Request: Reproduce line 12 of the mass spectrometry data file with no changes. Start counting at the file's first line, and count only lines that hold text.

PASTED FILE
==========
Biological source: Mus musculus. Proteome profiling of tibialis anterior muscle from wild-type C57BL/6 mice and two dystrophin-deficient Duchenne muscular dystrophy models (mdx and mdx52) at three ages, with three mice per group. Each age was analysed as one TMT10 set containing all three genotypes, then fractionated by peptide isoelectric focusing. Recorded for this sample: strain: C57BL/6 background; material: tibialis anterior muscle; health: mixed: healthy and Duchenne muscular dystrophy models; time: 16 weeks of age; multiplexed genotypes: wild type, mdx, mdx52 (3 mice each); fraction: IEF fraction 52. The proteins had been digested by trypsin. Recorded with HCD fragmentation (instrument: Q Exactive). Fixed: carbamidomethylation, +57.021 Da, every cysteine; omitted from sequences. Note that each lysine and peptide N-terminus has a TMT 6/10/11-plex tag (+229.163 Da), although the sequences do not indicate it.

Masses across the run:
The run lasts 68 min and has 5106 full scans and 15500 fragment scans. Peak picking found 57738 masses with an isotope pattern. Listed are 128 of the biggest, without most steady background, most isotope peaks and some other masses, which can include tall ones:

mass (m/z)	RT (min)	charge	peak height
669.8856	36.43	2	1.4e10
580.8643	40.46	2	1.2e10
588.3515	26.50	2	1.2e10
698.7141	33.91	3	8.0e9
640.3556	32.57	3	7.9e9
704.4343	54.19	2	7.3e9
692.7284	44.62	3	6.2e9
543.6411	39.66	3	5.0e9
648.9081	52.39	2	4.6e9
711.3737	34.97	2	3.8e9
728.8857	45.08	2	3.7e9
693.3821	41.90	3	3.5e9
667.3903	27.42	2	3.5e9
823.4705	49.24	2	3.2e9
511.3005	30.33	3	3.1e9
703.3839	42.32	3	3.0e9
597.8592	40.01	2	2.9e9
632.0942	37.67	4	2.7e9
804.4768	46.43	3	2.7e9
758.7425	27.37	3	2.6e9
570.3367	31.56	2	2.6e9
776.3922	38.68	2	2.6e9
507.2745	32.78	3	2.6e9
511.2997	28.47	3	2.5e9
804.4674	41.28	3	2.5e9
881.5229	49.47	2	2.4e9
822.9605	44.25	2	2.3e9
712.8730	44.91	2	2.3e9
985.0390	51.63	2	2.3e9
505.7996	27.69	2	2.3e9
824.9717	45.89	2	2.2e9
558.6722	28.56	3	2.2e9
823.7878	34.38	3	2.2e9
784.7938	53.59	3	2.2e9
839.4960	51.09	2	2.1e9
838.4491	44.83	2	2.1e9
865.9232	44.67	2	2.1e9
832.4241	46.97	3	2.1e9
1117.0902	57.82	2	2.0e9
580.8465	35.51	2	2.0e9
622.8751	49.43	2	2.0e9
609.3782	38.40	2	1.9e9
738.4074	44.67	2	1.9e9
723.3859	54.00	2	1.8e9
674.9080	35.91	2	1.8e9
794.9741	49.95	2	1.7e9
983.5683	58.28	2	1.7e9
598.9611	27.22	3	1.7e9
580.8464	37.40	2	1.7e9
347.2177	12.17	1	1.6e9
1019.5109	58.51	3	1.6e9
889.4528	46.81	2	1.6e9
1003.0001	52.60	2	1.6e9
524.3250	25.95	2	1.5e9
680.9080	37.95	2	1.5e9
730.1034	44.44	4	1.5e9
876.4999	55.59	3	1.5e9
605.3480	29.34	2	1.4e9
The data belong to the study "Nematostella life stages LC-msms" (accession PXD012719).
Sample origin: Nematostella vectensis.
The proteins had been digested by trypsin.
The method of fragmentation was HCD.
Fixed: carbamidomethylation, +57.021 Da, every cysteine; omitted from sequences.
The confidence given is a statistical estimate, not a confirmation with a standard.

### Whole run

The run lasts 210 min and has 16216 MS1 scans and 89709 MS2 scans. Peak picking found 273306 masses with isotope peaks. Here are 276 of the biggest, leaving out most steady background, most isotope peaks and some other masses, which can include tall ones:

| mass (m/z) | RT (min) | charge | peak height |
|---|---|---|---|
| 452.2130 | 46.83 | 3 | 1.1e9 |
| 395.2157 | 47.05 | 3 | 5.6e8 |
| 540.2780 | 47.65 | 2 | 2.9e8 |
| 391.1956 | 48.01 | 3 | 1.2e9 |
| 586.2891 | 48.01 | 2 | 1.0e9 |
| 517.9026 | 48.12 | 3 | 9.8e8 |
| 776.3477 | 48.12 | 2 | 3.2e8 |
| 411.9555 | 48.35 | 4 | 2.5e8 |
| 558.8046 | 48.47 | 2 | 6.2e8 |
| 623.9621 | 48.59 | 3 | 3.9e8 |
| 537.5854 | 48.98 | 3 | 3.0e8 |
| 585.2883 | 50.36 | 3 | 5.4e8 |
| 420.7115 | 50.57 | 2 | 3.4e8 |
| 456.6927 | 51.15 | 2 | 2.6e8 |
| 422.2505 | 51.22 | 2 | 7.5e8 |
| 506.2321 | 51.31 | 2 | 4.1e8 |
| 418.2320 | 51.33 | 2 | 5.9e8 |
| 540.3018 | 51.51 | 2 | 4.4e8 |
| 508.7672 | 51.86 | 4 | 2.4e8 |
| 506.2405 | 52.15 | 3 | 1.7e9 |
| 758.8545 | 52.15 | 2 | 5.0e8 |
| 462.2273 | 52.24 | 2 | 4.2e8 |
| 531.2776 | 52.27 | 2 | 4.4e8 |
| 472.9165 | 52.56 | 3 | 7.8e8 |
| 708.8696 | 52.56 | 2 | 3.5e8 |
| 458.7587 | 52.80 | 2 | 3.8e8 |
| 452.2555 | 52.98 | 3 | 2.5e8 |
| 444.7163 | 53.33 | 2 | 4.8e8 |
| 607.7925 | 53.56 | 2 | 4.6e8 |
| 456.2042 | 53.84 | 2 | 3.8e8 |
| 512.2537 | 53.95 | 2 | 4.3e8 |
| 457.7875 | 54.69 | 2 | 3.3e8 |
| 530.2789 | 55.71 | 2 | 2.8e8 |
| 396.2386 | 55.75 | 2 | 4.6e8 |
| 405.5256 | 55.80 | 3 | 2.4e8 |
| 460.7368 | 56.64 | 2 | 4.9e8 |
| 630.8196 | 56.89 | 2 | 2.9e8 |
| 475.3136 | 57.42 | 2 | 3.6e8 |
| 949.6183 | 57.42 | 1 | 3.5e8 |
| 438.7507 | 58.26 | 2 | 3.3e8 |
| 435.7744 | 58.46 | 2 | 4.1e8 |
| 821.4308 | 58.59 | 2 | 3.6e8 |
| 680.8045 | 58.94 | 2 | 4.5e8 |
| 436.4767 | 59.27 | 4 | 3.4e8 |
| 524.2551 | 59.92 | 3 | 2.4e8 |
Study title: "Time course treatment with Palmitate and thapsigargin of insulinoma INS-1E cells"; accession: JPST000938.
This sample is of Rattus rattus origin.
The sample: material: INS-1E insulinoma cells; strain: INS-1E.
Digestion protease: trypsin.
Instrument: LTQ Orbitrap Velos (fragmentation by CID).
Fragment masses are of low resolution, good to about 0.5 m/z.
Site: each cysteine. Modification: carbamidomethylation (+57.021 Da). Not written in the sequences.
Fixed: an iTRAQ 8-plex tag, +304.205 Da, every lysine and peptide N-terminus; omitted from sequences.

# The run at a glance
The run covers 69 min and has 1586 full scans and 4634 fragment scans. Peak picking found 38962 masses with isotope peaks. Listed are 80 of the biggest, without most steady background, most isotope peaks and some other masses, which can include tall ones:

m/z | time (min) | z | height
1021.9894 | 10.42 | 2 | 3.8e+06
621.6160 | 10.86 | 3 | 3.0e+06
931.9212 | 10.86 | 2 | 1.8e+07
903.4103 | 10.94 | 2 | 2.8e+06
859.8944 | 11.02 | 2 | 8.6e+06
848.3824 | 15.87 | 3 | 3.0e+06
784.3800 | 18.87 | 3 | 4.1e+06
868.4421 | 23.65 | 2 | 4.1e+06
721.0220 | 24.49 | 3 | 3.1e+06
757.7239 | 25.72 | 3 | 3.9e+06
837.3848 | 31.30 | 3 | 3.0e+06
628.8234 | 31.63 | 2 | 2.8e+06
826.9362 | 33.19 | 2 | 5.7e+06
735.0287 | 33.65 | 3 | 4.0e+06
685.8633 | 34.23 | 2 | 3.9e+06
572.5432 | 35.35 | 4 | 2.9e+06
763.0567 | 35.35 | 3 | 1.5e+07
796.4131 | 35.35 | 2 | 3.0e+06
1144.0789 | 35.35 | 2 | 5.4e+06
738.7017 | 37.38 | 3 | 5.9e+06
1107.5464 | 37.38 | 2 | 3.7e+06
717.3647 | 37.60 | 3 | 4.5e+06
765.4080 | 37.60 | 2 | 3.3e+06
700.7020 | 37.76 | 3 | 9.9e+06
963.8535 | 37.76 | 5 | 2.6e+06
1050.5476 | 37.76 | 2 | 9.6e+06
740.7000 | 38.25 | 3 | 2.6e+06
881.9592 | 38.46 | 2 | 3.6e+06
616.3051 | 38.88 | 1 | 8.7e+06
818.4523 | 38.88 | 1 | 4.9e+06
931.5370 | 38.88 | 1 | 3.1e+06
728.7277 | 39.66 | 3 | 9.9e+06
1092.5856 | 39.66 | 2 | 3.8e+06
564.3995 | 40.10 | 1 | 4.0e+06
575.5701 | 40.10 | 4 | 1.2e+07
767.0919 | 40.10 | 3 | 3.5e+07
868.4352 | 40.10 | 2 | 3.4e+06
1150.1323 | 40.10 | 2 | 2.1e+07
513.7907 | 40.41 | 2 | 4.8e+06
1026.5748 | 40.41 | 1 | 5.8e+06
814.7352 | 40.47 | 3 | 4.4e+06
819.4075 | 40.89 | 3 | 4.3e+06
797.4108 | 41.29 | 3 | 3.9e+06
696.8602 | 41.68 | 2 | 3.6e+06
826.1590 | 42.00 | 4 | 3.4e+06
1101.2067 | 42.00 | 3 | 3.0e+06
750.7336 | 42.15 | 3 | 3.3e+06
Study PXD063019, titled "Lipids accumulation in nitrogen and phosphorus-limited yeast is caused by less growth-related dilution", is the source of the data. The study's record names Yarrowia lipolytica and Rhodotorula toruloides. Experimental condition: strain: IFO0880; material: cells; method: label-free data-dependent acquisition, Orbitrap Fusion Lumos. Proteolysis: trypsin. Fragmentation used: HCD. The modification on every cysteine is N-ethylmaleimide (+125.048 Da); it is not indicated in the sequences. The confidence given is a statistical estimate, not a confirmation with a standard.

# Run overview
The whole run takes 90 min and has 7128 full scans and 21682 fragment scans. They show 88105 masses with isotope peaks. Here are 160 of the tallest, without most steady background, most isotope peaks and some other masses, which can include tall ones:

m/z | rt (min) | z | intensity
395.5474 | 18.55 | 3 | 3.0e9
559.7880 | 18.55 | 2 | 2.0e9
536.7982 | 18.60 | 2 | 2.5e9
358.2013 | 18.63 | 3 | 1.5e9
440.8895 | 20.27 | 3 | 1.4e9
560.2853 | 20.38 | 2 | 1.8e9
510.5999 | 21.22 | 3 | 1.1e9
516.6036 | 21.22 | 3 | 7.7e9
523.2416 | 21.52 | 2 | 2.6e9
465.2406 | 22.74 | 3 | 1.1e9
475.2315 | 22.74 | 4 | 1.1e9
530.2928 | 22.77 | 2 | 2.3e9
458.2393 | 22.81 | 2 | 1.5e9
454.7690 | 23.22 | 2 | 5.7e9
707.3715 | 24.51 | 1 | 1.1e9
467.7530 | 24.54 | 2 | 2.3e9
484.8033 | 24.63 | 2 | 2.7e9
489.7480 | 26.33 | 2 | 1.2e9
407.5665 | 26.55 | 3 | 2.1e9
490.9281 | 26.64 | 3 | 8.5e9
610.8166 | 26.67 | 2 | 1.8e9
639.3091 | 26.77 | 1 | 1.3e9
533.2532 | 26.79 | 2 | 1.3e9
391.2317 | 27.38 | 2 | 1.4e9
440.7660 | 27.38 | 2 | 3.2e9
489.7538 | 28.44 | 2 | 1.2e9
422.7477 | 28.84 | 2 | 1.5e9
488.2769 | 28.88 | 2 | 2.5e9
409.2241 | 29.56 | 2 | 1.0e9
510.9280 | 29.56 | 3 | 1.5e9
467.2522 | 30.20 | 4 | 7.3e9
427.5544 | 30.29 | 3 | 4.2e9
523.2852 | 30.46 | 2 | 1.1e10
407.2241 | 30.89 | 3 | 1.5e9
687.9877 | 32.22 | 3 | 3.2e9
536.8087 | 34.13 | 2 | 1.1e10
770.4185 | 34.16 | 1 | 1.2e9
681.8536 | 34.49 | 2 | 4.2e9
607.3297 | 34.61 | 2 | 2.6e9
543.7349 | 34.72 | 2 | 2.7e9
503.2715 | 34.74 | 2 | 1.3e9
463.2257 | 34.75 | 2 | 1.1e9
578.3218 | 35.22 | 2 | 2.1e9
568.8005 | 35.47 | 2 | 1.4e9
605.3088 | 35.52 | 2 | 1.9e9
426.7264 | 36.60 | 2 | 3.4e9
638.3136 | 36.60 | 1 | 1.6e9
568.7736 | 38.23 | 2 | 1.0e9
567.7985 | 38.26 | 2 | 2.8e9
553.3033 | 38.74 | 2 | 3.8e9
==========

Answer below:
543.6411	39.66	3	5.0e9